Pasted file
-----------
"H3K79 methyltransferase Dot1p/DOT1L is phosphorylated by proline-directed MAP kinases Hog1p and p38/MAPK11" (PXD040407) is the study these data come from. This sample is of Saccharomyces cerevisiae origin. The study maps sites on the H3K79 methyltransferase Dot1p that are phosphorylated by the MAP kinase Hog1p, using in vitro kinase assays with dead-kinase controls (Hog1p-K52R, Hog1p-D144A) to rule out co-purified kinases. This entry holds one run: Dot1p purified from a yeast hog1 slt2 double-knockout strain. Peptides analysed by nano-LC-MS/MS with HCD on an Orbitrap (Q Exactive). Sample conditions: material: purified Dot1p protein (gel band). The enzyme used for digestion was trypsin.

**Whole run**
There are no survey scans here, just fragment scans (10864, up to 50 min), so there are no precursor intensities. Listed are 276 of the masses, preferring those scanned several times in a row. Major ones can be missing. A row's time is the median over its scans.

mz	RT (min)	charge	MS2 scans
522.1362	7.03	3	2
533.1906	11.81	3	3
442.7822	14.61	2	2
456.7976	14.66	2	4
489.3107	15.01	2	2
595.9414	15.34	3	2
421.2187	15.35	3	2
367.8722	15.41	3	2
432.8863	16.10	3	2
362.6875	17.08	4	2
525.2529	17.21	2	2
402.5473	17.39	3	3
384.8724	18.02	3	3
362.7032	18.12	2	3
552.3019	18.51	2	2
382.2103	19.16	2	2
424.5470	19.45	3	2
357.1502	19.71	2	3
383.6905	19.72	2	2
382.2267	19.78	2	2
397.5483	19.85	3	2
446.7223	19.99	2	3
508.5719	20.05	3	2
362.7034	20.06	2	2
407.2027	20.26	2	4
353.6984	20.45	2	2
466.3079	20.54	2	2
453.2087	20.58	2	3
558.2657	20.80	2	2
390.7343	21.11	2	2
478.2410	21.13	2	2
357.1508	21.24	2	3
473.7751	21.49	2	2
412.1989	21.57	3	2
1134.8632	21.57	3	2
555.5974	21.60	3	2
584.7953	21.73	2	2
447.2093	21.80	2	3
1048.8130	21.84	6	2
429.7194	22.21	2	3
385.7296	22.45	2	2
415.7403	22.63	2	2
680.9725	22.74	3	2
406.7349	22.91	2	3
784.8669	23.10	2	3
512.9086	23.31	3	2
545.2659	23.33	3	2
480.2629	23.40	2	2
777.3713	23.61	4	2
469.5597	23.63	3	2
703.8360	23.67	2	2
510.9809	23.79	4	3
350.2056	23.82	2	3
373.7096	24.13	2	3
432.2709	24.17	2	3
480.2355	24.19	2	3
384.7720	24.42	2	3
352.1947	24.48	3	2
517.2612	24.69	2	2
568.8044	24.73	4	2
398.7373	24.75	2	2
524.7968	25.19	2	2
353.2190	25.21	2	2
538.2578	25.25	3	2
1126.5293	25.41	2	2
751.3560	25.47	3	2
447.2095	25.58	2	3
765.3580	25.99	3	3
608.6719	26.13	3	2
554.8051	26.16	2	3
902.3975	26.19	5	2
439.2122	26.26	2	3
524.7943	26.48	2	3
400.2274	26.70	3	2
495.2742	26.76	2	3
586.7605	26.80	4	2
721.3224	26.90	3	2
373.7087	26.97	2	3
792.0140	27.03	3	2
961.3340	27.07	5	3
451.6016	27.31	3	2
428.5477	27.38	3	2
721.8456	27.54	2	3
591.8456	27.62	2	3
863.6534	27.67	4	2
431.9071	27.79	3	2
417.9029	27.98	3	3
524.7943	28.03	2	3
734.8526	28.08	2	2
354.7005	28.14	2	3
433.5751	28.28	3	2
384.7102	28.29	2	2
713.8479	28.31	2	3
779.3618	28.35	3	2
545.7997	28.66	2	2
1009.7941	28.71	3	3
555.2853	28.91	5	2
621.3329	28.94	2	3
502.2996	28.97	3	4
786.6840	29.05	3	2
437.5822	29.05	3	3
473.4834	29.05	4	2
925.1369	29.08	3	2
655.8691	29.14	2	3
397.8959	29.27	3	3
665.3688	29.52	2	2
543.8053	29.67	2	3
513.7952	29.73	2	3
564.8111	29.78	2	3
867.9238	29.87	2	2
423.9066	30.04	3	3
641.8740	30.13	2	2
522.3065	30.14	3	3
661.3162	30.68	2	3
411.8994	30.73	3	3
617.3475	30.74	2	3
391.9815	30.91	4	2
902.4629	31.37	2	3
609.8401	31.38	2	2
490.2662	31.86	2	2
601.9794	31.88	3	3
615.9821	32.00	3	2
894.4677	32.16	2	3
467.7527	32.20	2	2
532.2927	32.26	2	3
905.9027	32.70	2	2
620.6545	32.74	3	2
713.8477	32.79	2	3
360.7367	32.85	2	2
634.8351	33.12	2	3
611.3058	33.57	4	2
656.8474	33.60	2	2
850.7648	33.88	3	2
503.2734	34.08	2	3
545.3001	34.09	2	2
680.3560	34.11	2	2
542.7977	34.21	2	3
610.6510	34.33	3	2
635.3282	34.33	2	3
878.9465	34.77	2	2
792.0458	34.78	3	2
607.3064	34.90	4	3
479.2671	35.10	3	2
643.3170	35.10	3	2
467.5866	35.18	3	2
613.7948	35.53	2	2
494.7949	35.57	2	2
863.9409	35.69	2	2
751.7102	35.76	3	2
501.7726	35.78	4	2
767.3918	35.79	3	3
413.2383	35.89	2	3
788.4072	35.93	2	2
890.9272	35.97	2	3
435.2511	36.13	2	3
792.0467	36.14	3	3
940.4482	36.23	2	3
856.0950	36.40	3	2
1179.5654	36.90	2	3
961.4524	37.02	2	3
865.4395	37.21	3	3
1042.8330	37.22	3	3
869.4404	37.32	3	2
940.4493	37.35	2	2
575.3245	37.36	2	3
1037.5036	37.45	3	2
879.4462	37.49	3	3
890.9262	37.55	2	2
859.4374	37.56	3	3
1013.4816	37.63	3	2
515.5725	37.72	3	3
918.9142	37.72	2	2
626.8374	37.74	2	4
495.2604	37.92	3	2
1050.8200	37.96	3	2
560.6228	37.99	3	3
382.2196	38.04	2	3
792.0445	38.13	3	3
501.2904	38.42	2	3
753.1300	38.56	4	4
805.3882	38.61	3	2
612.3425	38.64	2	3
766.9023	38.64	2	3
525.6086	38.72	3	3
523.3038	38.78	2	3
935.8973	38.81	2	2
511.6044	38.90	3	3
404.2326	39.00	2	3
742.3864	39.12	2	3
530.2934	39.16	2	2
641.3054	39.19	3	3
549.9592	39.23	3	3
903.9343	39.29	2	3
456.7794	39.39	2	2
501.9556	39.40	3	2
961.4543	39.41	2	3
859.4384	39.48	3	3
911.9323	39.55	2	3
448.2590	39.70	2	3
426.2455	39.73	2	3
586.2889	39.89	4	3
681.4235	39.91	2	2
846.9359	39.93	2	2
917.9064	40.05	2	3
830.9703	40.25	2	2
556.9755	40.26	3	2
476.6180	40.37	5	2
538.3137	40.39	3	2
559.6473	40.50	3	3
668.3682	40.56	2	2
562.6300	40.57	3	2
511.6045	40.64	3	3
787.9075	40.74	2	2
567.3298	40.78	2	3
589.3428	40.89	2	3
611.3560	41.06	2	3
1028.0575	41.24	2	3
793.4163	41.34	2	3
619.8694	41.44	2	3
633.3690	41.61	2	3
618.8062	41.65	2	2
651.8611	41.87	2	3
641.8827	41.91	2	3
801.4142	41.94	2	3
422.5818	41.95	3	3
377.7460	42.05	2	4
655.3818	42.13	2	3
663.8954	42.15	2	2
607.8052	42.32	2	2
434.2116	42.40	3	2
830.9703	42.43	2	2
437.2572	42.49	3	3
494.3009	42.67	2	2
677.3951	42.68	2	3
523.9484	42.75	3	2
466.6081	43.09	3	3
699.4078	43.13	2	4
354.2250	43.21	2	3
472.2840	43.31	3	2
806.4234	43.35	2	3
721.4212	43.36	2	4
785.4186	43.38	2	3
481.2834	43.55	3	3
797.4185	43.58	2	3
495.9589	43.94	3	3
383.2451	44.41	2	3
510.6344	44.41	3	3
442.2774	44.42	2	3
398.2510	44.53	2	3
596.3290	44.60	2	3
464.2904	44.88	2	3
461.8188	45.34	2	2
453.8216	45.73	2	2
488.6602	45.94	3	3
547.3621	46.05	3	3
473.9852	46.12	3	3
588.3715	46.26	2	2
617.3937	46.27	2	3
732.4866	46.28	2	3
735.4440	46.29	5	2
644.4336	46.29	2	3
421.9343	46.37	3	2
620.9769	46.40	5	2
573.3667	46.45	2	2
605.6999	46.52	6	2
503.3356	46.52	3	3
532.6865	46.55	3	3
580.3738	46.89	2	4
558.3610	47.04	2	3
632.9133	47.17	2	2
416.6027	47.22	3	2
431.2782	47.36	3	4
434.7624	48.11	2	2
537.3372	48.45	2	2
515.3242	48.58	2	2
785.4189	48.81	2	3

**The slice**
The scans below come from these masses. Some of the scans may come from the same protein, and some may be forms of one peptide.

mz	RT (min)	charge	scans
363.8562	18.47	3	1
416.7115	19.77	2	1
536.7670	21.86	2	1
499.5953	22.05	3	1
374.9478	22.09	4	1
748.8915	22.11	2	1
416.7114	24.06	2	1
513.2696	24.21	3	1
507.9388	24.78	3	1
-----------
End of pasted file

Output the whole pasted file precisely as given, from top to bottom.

"H3K79 methyltransferase Dot1p/DOT1L is phosphorylated by proline-directed MAP kinases Hog1p and p38/MAPK11" (PXD040407) is the study these data come from. This sample is of Saccharomyces cerevisiae origin. The study maps sites on the H3K79 methyltransferase Dot1p that are phosphorylated by the MAP kinase Hog1p, using in vitro kinase assays with dead-kinase controls (Hog1p-K52R, Hog1p-D144A) to rule out co-purified kinases. This entry holds one run: Dot1p purified from a yeast hog1 slt2 double-knockout strain. Peptides analysed by nano-LC-MS/MS with HCD on an Orbitrap (Q Exactive). Sample conditions: material: purified Dot1p protein (gel band). The enzyme used for digestion was trypsin.

**Whole run**
There are no survey scans here, just fragment scans (10864, up to 50 min), so there are no precursor intensities. Listed are 276 of the masses, preferring those scanned several times in a row. Major ones can be missing. A row's time is the median over its scans.

mz	RT (min)	charge	MS2 scans
522.1362	7.03	3	2
533.1906	11.81	3	3
442.7822	14.61	2	2
456.7976	14.66	2	4
489.3107	15.01	2	2
595.9414	15.34	3	2
421.2187	15.35	3	2
367.8722	15.41	3	2
432.8863	16.10	3	2
362.6875	17.08	4	2
525.2529	17.21	2	2
402.5473	17.39	3	3
384.8724	18.02	3	3
362.7032	18.12	2	3
552.3019	18.51	2	2
382.2103	19.16	2	2
424.5470	19.45	3	2
357.1502	19.71	2	3
383.6905	19.72	2	2
382.2267	19.78	2	2
397.5483	19.85	3	2
446.7223	19.99	2	3
508.5719	20.05	3	2
362.7034	20.06	2	2
407.2027	20.26	2	4
353.6984	20.45	2	2
466.3079	20.54	2	2
453.2087	20.58	2	3
558.2657	20.80	2	2
390.7343	21.11	2	2
478.2410	21.13	2	2
357.1508	21.24	2	3
473.7751	21.49	2	2
412.1989	21.57	3	2
1134.8632	21.57	3	2
555.5974	21.60	3	2
584.7953	21.73	2	2
447.2093	21.80	2	3
1048.8130	21.84	6	2
429.7194	22.21	2	3
385.7296	22.45	2	2
415.7403	22.63	2	2
680.9725	22.74	3	2
406.7349	22.91	2	3
784.8669	23.10	2	3
512.9086	23.31	3	2
545.2659	23.33	3	2
480.2629	23.40	2	2
777.3713	23.61	4	2
469.5597	23.63	3	2
703.8360	23.67	2	2
510.9809	23.79	4	3
350.2056	23.82	2	3
373.7096	24.13	2	3
432.2709	24.17	2	3
480.2355	24.19	2	3
384.7720	24.42	2	3
352.1947	24.48	3	2
517.2612	24.69	2	2
568.8044	24.73	4	2
398.7373	24.75	2	2
524.7968	25.19	2	2
353.2190	25.21	2	2
538.2578	25.25	3	2
1126.5293	25.41	2	2
751.3560	25.47	3	2
447.2095	25.58	2	3
765.3580	25.99	3	3
608.6719	26.13	3	2
554.8051	26.16	2	3
902.3975	26.19	5	2
439.2122	26.26	2	3
524.7943	26.48	2	3
400.2274	26.70	3	2
495.2742	26.76	2	3
586.7605	26.80	4	2
721.3224	26.90	3	2
373.7087	26.97	2	3
792.0140	27.03	3	2
961.3340	27.07	5	3
451.6016	27.31	3	2
428.5477	27.38	3	2
721.8456	27.54	2	3
591.8456	27.62	2	3
863.6534	27.67	4	2
431.9071	27.79	3	2
417.9029	27.98	3	3
524.7943	28.03	2	3
734.8526	28.08	2	2
354.7005	28.14	2	3
433.5751	28.28	3	2
384.7102	28.29	2	2
713.8479	28.31	2	3
779.3618	28.35	3	2
545.7997	28.66	2	2
1009.7941	28.71	3	3
555.2853	28.91	5	2
621.3329	28.94	2	3
502.2996	28.97	3	4
786.6840	29.05	3	2
437.5822	29.05	3	3
473.4834	29.05	4	2
925.1369	29.08	3	2
655.8691	29.14	2	3
397.8959	29.27	3	3
665.3688	29.52	2	2
543.8053	29.67	2	3
513.7952	29.73	2	3
564.8111	29.78	2	3
867.9238	29.87	2	2
423.9066	30.04	3	3
641.8740	30.13	2	2
522.3065	30.14	3	3
661.3162	30.68	2	3
411.8994	30.73	3	3
617.3475	30.74	2	3
391.9815	30.91	4	2
902.4629	31.37	2	3
609.8401	31.38	2	2
490.2662	31.86	2	2
601.9794	31.88	3	3
615.9821	32.00	3	2
894.4677	32.16	2	3
467.7527	32.20	2	2
532.2927	32.26	2	3
905.9027	32.70	2	2
620.6545	32.74	3	2
713.8477	32.79	2	3
360.7367	32.85	2	2
634.8351	33.12	2	3
611.3058	33.57	4	2
656.8474	33.60	2	2
850.7648	33.88	3	2
503.2734	34.08	2	3
545.3001	34.09	2	2
680.3560	34.11	2	2
542.7977	34.21	2	3
610.6510	34.33	3	2
635.3282	34.33	2	3
878.9465	34.77	2	2
792.0458	34.78	3	2
607.3064	34.90	4	3
479.2671	35.10	3	2
643.3170	35.10	3	2
467.5866	35.18	3	2
613.7948	35.53	2	2
494.7949	35.57	2	2
863.9409	35.69	2	2
751.7102	35.76	3	2
501.7726	35.78	4	2
767.3918	35.79	3	3
413.2383	35.89	2	3
788.4072	35.93	2	2
890.9272	35.97	2	3
435.2511	36.13	2	3
792.0467	36.14	3	3
940.4482	36.23	2	3
856.0950	36.40	3	2
1179.5654	36.90	2	3
961.4524	37.02	2	3
865.4395	37.21	3	3
1042.8330	37.22	3	3
869.4404	37.32	3	2
940.4493	37.35	2	2
575.3245	37.36	2	3
1037.5036	37.45	3	2
879.4462	37.49	3	3
890.9262	37.55	2	2
859.4374	37.56	3	3
1013.4816	37.63	3	2
515.5725	37.72	3	3
918.9142	37.72	2	2
626.8374	37.74	2	4
495.2604	37.92	3	2
1050.8200	37.96	3	2
560.6228	37.99	3	3
382.2196	38.04	2	3
792.0445	38.13	3	3
501.2904	38.42	2	3
753.1300	38.56	4	4
805.3882	38.61	3	2
612.3425	38.64	2	3
766.9023	38.64	2	3
525.6086	38.72	3	3
523.3038	38.78	2	3
935.8973	38.81	2	2
511.6044	38.90	3	3
404.2326	39.00	2	3
742.3864	39.12	2	3
530.2934	39.16	2	2
641.3054	39.19	3	3
549.9592	39.23	3	3
903.9343	39.29	2	3
456.7794	39.39	2	2
501.9556	39.40	3	2
961.4543	39.41	2	3
859.4384	39.48	3	3
911.9323	39.55	2	3
448.2590	39.70	2	3
426.2455	39.73	2	3
586.2889	39.89	4	3
681.4235	39.91	2	2
846.9359	39.93	2	2
917.9064	40.05	2	3
830.9703	40.25	2	2
556.9755	40.26	3	2
476.6180	40.37	5	2
538.3137	40.39	3	2
559.6473	40.50	3	3
668.3682	40.56	2	2
562.6300	40.57	3	2
511.6045	40.64	3	3
787.9075	40.74	2	2
567.3298	40.78	2	3
589.3428	40.89	2	3
611.3560	41.06	2	3
1028.0575	41.24	2	3
793.4163	41.34	2	3
619.8694	41.44	2	3
633.3690	41.61	2	3
618.8062	41.65	2	2
651.8611	41.87	2	3
641.8827	41.91	2	3
801.4142	41.94	2	3
422.5818	41.95	3	3
377.7460	42.05	2	4
655.3818	42.13	2	3
663.8954	42.15	2	2
607.8052	42.32	2	2
434.2116	42.40	3	2
830.9703	42.43	2	2
437.2572	42.49	3	3
494.3009	42.67	2	2
677.3951	42.68	2	3
523.9484	42.75	3	2
466.6081	43.09	3	3
699.4078	43.13	2	4
354.2250	43.21	2	3
472.2840	43.31	3	2
806.4234	43.35	2	3
721.4212	43.36	2	4
785.4186	43.38	2	3
481.2834	43.55	3	3
797.4185	43.58	2	3
495.9589	43.94	3	3
383.2451	44.41	2	3
510.6344	44.41	3	3
442.2774	44.42	2	3
398.2510	44.53	2	3
596.3290	44.60	2	3
464.2904	44.88	2	3
461.8188	45.34	2	2
453.8216	45.73	2	2
488.6602	45.94	3	3
547.3621	46.05	3	3
473.9852	46.12	3	3
588.3715	46.26	2	2
617.3937	46.27	2	3
732.4866	46.28	2	3
735.4440	46.29	5	2
644.4336	46.29	2	3
421.9343	46.37	3	2
620.9769	46.40	5	2
573.3667	46.45	2	2
605.6999	46.52	6	2
503.3356	46.52	3	3
532.6865	46.55	3	3
580.3738	46.89	2	4
558.3610	47.04	2	3
632.9133	47.17	2	2
416.6027	47.22	3	2
431.2782	47.36	3	4
434.7624	48.11	2	2
537.3372	48.45	2	2
515.3242	48.58	2	2
785.4189	48.81	2	3

**The slice**
The scans below come from these masses. Some of the scans may come from the same protein, and some may be forms of one peptide.

mz	RT (min)	charge	scans
363.8562	18.47	3	1
416.7115	19.77	2	1
536.7670	21.86	2	1
499.5953	22.05	3	1
374.9478	22.09	4	1
748.8915	22.11	2	1
416.7114	24.06	2	1
513.2696	24.21	3	1
507.9388	24.78	3	1